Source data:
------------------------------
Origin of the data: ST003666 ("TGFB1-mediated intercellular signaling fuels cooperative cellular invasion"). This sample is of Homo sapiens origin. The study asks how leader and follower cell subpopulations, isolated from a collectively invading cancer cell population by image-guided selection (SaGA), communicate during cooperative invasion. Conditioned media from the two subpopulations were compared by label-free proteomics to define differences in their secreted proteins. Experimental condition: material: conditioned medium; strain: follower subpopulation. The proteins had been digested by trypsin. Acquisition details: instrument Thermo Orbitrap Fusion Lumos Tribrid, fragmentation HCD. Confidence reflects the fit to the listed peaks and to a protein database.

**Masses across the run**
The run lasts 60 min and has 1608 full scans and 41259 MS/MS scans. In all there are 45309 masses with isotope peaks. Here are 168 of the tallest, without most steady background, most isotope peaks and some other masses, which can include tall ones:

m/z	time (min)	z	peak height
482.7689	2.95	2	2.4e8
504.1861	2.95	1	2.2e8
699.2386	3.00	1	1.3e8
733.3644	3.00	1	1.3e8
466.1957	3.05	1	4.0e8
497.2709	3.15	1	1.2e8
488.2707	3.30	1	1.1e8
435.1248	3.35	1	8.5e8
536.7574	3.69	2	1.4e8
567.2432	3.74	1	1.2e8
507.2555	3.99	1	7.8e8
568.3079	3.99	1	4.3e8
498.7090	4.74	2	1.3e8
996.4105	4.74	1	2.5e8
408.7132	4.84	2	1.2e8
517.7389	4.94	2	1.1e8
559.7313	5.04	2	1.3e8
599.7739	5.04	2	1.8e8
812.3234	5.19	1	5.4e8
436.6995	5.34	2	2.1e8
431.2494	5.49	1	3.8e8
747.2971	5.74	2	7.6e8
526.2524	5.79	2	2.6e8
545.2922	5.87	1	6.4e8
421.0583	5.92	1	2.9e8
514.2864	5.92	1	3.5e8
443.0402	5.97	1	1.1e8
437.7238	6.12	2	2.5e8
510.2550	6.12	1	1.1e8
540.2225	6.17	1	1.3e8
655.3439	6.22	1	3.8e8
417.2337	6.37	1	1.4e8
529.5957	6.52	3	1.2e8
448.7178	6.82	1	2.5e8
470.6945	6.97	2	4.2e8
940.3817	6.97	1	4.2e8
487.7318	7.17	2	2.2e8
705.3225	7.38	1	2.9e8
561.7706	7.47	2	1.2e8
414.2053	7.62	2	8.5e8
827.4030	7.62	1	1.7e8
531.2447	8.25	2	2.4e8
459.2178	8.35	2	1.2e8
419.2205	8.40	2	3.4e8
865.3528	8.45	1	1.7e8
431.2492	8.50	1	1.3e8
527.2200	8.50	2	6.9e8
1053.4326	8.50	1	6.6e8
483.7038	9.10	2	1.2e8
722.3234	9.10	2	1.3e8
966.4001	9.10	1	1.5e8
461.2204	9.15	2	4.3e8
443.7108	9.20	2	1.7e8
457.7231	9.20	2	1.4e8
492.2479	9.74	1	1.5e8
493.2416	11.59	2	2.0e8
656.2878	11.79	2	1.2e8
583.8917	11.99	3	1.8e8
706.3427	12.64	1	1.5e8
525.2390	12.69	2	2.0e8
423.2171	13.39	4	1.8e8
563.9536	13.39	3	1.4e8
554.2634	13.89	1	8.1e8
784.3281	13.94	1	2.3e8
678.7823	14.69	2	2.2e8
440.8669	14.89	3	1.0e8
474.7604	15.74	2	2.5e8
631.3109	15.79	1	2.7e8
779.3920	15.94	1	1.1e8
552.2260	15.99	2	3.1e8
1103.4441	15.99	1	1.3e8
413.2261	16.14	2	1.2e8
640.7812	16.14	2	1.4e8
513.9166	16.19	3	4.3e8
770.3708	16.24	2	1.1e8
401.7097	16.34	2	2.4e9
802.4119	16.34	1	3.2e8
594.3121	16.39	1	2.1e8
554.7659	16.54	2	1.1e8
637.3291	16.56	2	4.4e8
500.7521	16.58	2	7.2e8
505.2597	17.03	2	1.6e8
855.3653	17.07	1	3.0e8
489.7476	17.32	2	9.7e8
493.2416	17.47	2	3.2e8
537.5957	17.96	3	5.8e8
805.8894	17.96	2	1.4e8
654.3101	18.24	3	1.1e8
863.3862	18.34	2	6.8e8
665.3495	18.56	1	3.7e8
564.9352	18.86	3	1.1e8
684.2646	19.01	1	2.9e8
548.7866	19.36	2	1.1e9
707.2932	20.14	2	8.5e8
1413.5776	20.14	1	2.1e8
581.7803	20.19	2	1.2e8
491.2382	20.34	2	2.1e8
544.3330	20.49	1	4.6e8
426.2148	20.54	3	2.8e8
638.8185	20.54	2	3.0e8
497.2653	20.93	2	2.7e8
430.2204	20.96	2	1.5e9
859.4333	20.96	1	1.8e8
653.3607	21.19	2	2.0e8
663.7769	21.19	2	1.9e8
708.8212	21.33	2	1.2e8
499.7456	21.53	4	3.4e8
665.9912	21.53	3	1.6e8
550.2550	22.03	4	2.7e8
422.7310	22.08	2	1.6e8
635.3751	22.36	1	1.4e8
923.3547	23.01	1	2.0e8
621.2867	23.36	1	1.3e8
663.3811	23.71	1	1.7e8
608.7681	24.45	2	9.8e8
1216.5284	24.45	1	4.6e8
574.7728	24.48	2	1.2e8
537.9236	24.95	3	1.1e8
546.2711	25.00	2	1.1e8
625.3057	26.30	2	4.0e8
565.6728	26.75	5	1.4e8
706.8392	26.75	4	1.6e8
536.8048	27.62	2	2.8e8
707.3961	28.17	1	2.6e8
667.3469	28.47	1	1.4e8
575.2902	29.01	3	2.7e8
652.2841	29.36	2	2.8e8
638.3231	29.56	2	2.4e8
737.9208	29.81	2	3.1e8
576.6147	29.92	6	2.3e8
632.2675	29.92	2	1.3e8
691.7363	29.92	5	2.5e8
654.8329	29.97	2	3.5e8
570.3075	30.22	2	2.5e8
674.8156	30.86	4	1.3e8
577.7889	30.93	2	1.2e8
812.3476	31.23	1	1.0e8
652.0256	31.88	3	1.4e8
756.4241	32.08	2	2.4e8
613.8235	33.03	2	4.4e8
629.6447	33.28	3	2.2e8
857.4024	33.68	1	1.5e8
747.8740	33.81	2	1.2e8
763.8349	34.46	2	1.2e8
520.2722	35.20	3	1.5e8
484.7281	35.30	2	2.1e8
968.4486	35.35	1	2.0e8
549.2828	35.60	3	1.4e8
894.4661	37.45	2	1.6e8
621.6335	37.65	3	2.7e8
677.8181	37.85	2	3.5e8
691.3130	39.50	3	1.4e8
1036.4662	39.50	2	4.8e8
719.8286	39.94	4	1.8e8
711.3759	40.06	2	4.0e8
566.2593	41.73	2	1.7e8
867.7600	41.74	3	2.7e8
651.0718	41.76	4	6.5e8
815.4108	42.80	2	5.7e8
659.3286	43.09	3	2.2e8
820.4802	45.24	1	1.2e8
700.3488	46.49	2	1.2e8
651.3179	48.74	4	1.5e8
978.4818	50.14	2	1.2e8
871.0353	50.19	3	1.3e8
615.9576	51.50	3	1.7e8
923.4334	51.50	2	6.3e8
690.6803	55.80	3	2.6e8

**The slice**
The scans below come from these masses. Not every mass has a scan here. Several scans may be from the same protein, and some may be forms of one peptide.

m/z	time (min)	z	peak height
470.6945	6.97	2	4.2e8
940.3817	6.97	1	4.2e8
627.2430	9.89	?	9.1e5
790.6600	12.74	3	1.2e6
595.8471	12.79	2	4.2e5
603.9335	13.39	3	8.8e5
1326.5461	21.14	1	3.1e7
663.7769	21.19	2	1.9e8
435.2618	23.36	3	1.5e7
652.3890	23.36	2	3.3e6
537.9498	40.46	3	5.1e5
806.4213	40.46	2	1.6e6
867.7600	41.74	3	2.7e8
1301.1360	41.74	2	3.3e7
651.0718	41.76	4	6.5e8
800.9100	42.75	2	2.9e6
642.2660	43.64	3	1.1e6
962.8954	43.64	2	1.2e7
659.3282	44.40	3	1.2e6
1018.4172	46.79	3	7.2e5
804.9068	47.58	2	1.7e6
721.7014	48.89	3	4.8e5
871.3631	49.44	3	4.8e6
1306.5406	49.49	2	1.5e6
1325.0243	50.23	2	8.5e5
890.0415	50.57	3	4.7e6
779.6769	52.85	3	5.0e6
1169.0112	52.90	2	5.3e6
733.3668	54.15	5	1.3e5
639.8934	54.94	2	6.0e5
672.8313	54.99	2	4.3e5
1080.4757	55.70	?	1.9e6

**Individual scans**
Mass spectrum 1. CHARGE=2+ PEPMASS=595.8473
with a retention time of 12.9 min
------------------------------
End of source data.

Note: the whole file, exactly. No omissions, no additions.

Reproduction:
Origin of the data: ST003666 ("TGFB1-mediated intercellular signaling fuels cooperative cellular invasion"). This sample is of Homo sapiens origin. The study asks how leader and follower cell subpopulations, isolated from a collectively invading cancer cell population by image-guided selection (SaGA), communicate during cooperative invasion. Conditioned media from the two subpopulations were compared by label-free proteomics to define differences in their secreted proteins. Experimental condition: material: conditioned medium; strain: follower subpopulation. The proteins had been digested by trypsin. Acquisition details: instrument Thermo Orbitrap Fusion Lumos Tribrid, fragmentation HCD. Confidence reflects the fit to the listed peaks and to a protein database.

**Masses across the run**
The run lasts 60 min and has 1608 full scans and 41259 MS/MS scans. In all there are 45309 masses with isotope peaks. Here are 168 of the tallest, without most steady background, most isotope peaks and some other masses, which can include tall ones:

m/z	time (min)	z	peak height
482.7689	2.95	2	2.4e8
504.1861	2.95	1	2.2e8
699.2386	3.00	1	1.3e8
733.3644	3.00	1	1.3e8
466.1957	3.05	1	4.0e8
497.2709	3.15	1	1.2e8
488.2707	3.30	1	1.1e8
435.1248	3.35	1	8.5e8
536.7574	3.69	2	1.4e8
567.2432	3.74	1	1.2e8
507.2555	3.99	1	7.8e8
568.3079	3.99	1	4.3e8
498.7090	4.74	2	1.3e8
996.4105	4.74	1	2.5e8
408.7132	4.84	2	1.2e8
517.7389	4.94	2	1.1e8
559.7313	5.04	2	1.3e8
599.7739	5.04	2	1.8e8
812.3234	5.19	1	5.4e8
436.6995	5.34	2	2.1e8
431.2494	5.49	1	3.8e8
747.2971	5.74	2	7.6e8
526.2524	5.79	2	2.6e8
545.2922	5.87	1	6.4e8
421.0583	5.92	1	2.9e8
514.2864	5.92	1	3.5e8
443.0402	5.97	1	1.1e8
437.7238	6.12	2	2.5e8
510.2550	6.12	1	1.1e8
540.2225	6.17	1	1.3e8
655.3439	6.22	1	3.8e8
417.2337	6.37	1	1.4e8
529.5957	6.52	3	1.2e8
448.7178	6.82	1	2.5e8
470.6945	6.97	2	4.2e8
940.3817	6.97	1	4.2e8
487.7318	7.17	2	2.2e8
705.3225	7.38	1	2.9e8
561.7706	7.47	2	1.2e8
414.2053	7.62	2	8.5e8
827.4030	7.62	1	1.7e8
531.2447	8.25	2	2.4e8
459.2178	8.35	2	1.2e8
419.2205	8.40	2	3.4e8
865.3528	8.45	1	1.7e8
431.2492	8.50	1	1.3e8
527.2200	8.50	2	6.9e8
1053.4326	8.50	1	6.6e8
483.7038	9.10	2	1.2e8
722.3234	9.10	2	1.3e8
966.4001	9.10	1	1.5e8
461.2204	9.15	2	4.3e8
443.7108	9.20	2	1.7e8
457.7231	9.20	2	1.4e8
492.2479	9.74	1	1.5e8
493.2416	11.59	2	2.0e8
656.2878	11.79	2	1.2e8
583.8917	11.99	3	1.8e8
706.3427	12.64	1	1.5e8
525.2390	12.69	2	2.0e8
423.2171	13.39	4	1.8e8
563.9536	13.39	3	1.4e8
554.2634	13.89	1	8.1e8
784.3281	13.94	1	2.3e8
678.7823	14.69	2	2.2e8
440.8669	14.89	3	1.0e8
474.7604	15.74	2	2.5e8
631.3109	15.79	1	2.7e8
779.3920	15.94	1	1.1e8
552.2260	15.99	2	3.1e8
1103.4441	15.99	1	1.3e8
413.2261	16.14	2	1.2e8
640.7812	16.14	2	1.4e8
513.9166	16.19	3	4.3e8
770.3708	16.24	2	1.1e8
401.7097	16.34	2	2.4e9
802.4119	16.34	1	3.2e8
594.3121	16.39	1	2.1e8
554.7659	16.54	2	1.1e8
637.3291	16.56	2	4.4e8
500.7521	16.58	2	7.2e8
505.2597	17.03	2	1.6e8
855.3653	17.07	1	3.0e8
489.7476	17.32	2	9.7e8
493.2416	17.47	2	3.2e8
537.5957	17.96	3	5.8e8
805.8894	17.96	2	1.4e8
654.3101	18.24	3	1.1e8
863.3862	18.34	2	6.8e8
665.3495	18.56	1	3.7e8
564.9352	18.86	3	1.1e8
684.2646	19.01	1	2.9e8
548.7866	19.36	2	1.1e9
707.2932	20.14	2	8.5e8
1413.5776	20.14	1	2.1e8
581.7803	20.19	2	1.2e8
491.2382	20.34	2	2.1e8
544.3330	20.49	1	4.6e8
426.2148	20.54	3	2.8e8
638.8185	20.54	2	3.0e8
497.2653	20.93	2	2.7e8
430.2204	20.96	2	1.5e9
859.4333	20.96	1	1.8e8
653.3607	21.19	2	2.0e8
663.7769	21.19	2	1.9e8
708.8212	21.33	2	1.2e8
499.7456	21.53	4	3.4e8
665.9912	21.53	3	1.6e8
550.2550	22.03	4	2.7e8
422.7310	22.08	2	1.6e8
635.3751	22.36	1	1.4e8
923.3547	23.01	1	2.0e8
621.2867	23.36	1	1.3e8
663.3811	23.71	1	1.7e8
608.7681	24.45	2	9.8e8
1216.5284	24.45	1	4.6e8
574.7728	24.48	2	1.2e8
537.9236	24.95	3	1.1e8
546.2711	25.00	2	1.1e8
625.3057	26.30	2	4.0e8
565.6728	26.75	5	1.4e8
706.8392	26.75	4	1.6e8
536.8048	27.62	2	2.8e8
707.3961	28.17	1	2.6e8
667.3469	28.47	1	1.4e8
575.2902	29.01	3	2.7e8
652.2841	29.36	2	2.8e8
638.3231	29.56	2	2.4e8
737.9208	29.81	2	3.1e8
576.6147	29.92	6	2.3e8
632.2675	29.92	2	1.3e8
691.7363	29.92	5	2.5e8
654.8329	29.97	2	3.5e8
570.3075	30.22	2	2.5e8
674.8156	30.86	4	1.3e8
577.7889	30.93	2	1.2e8
812.3476	31.23	1	1.0e8
652.0256	31.88	3	1.4e8
756.4241	32.08	2	2.4e8
613.8235	33.03	2	4.4e8
629.6447	33.28	3	2.2e8
857.4024	33.68	1	1.5e8
747.8740	33.81	2	1.2e8
763.8349	34.46	2	1.2e8
520.2722	35.20	3	1.5e8
484.7281	35.30	2	2.1e8
968.4486	35.35	1	2.0e8
549.2828	35.60	3	1.4e8
894.4661	37.45	2	1.6e8
621.6335	37.65	3	2.7e8
677.8181	37.85	2	3.5e8
691.3130	39.50	3	1.4e8
1036.4662	39.50	2	4.8e8
719.8286	39.94	4	1.8e8
711.3759	40.06	2	4.0e8
566.2593	41.73	2	1.7e8
867.7600	41.74	3	2.7e8
651.0718	41.76	4	6.5e8
815.4108	42.80	2	5.7e8
659.3286	43.09	3	2.2e8
820.4802	45.24	1	1.2e8
700.3488	46.49	2	1.2e8
651.3179	48.74	4	1.5e8
978.4818	50.14	2	1.2e8
871.0353	50.19	3	1.3e8
615.9576	51.50	3	1.7e8
923.4334	51.50	2	6.3e8
690.6803	55.80	3	2.6e8

**The slice**
The scans below come from these masses. Not every mass has a scan here. Several scans may be from the same protein, and some may be forms of one peptide.

m/z	time (min)	z	peak height
470.6945	6.97	2	4.2e8
940.3817	6.97	1	4.2e8
627.2430	9.89	?	9.1e5
790.6600	12.74	3	1.2e6
595.8471	12.79	2	4.2e5
603.9335	13.39	3	8.8e5
1326.5461	21.14	1	3.1e7
663.7769	21.19	2	1.9e8
435.2618	23.36	3	1.5e7
652.3890	23.36	2	3.3e6
537.9498	40.46	3	5.1e5
806.4213	40.46	2	1.6e6
867.7600	41.74	3	2.7e8
1301.1360	41.74	2	3.3e7
651.0718	41.76	4	6.5e8
800.9100	42.75	2	2.9e6
642.2660	43.64	3	1.1e6
962.8954	43.64	2	1.2e7
659.3282	44.40	3	1.2e6
1018.4172	46.79	3	7.2e5
804.9068	47.58	2	1.7e6
721.7014	48.89	3	4.8e5
871.3631	49.44	3	4.8e6
1306.5406	49.49	2	1.5e6
1325.0243	50.23	2	8.5e5
890.0415	50.57	3	4.7e6
779.6769	52.85	3	5.0e6
1169.0112	52.90	2	5.3e6
733.3668	54.15	5	1.3e5
639.8934	54.94	2	6.0e5
672.8313	54.99	2	4.3e5
1080.4757	55.70	?	1.9e6

**Individual scans**
Mass spectrum 1. CHARGE=2+ PEPMASS=595.8473
with a retention time of 12.9 min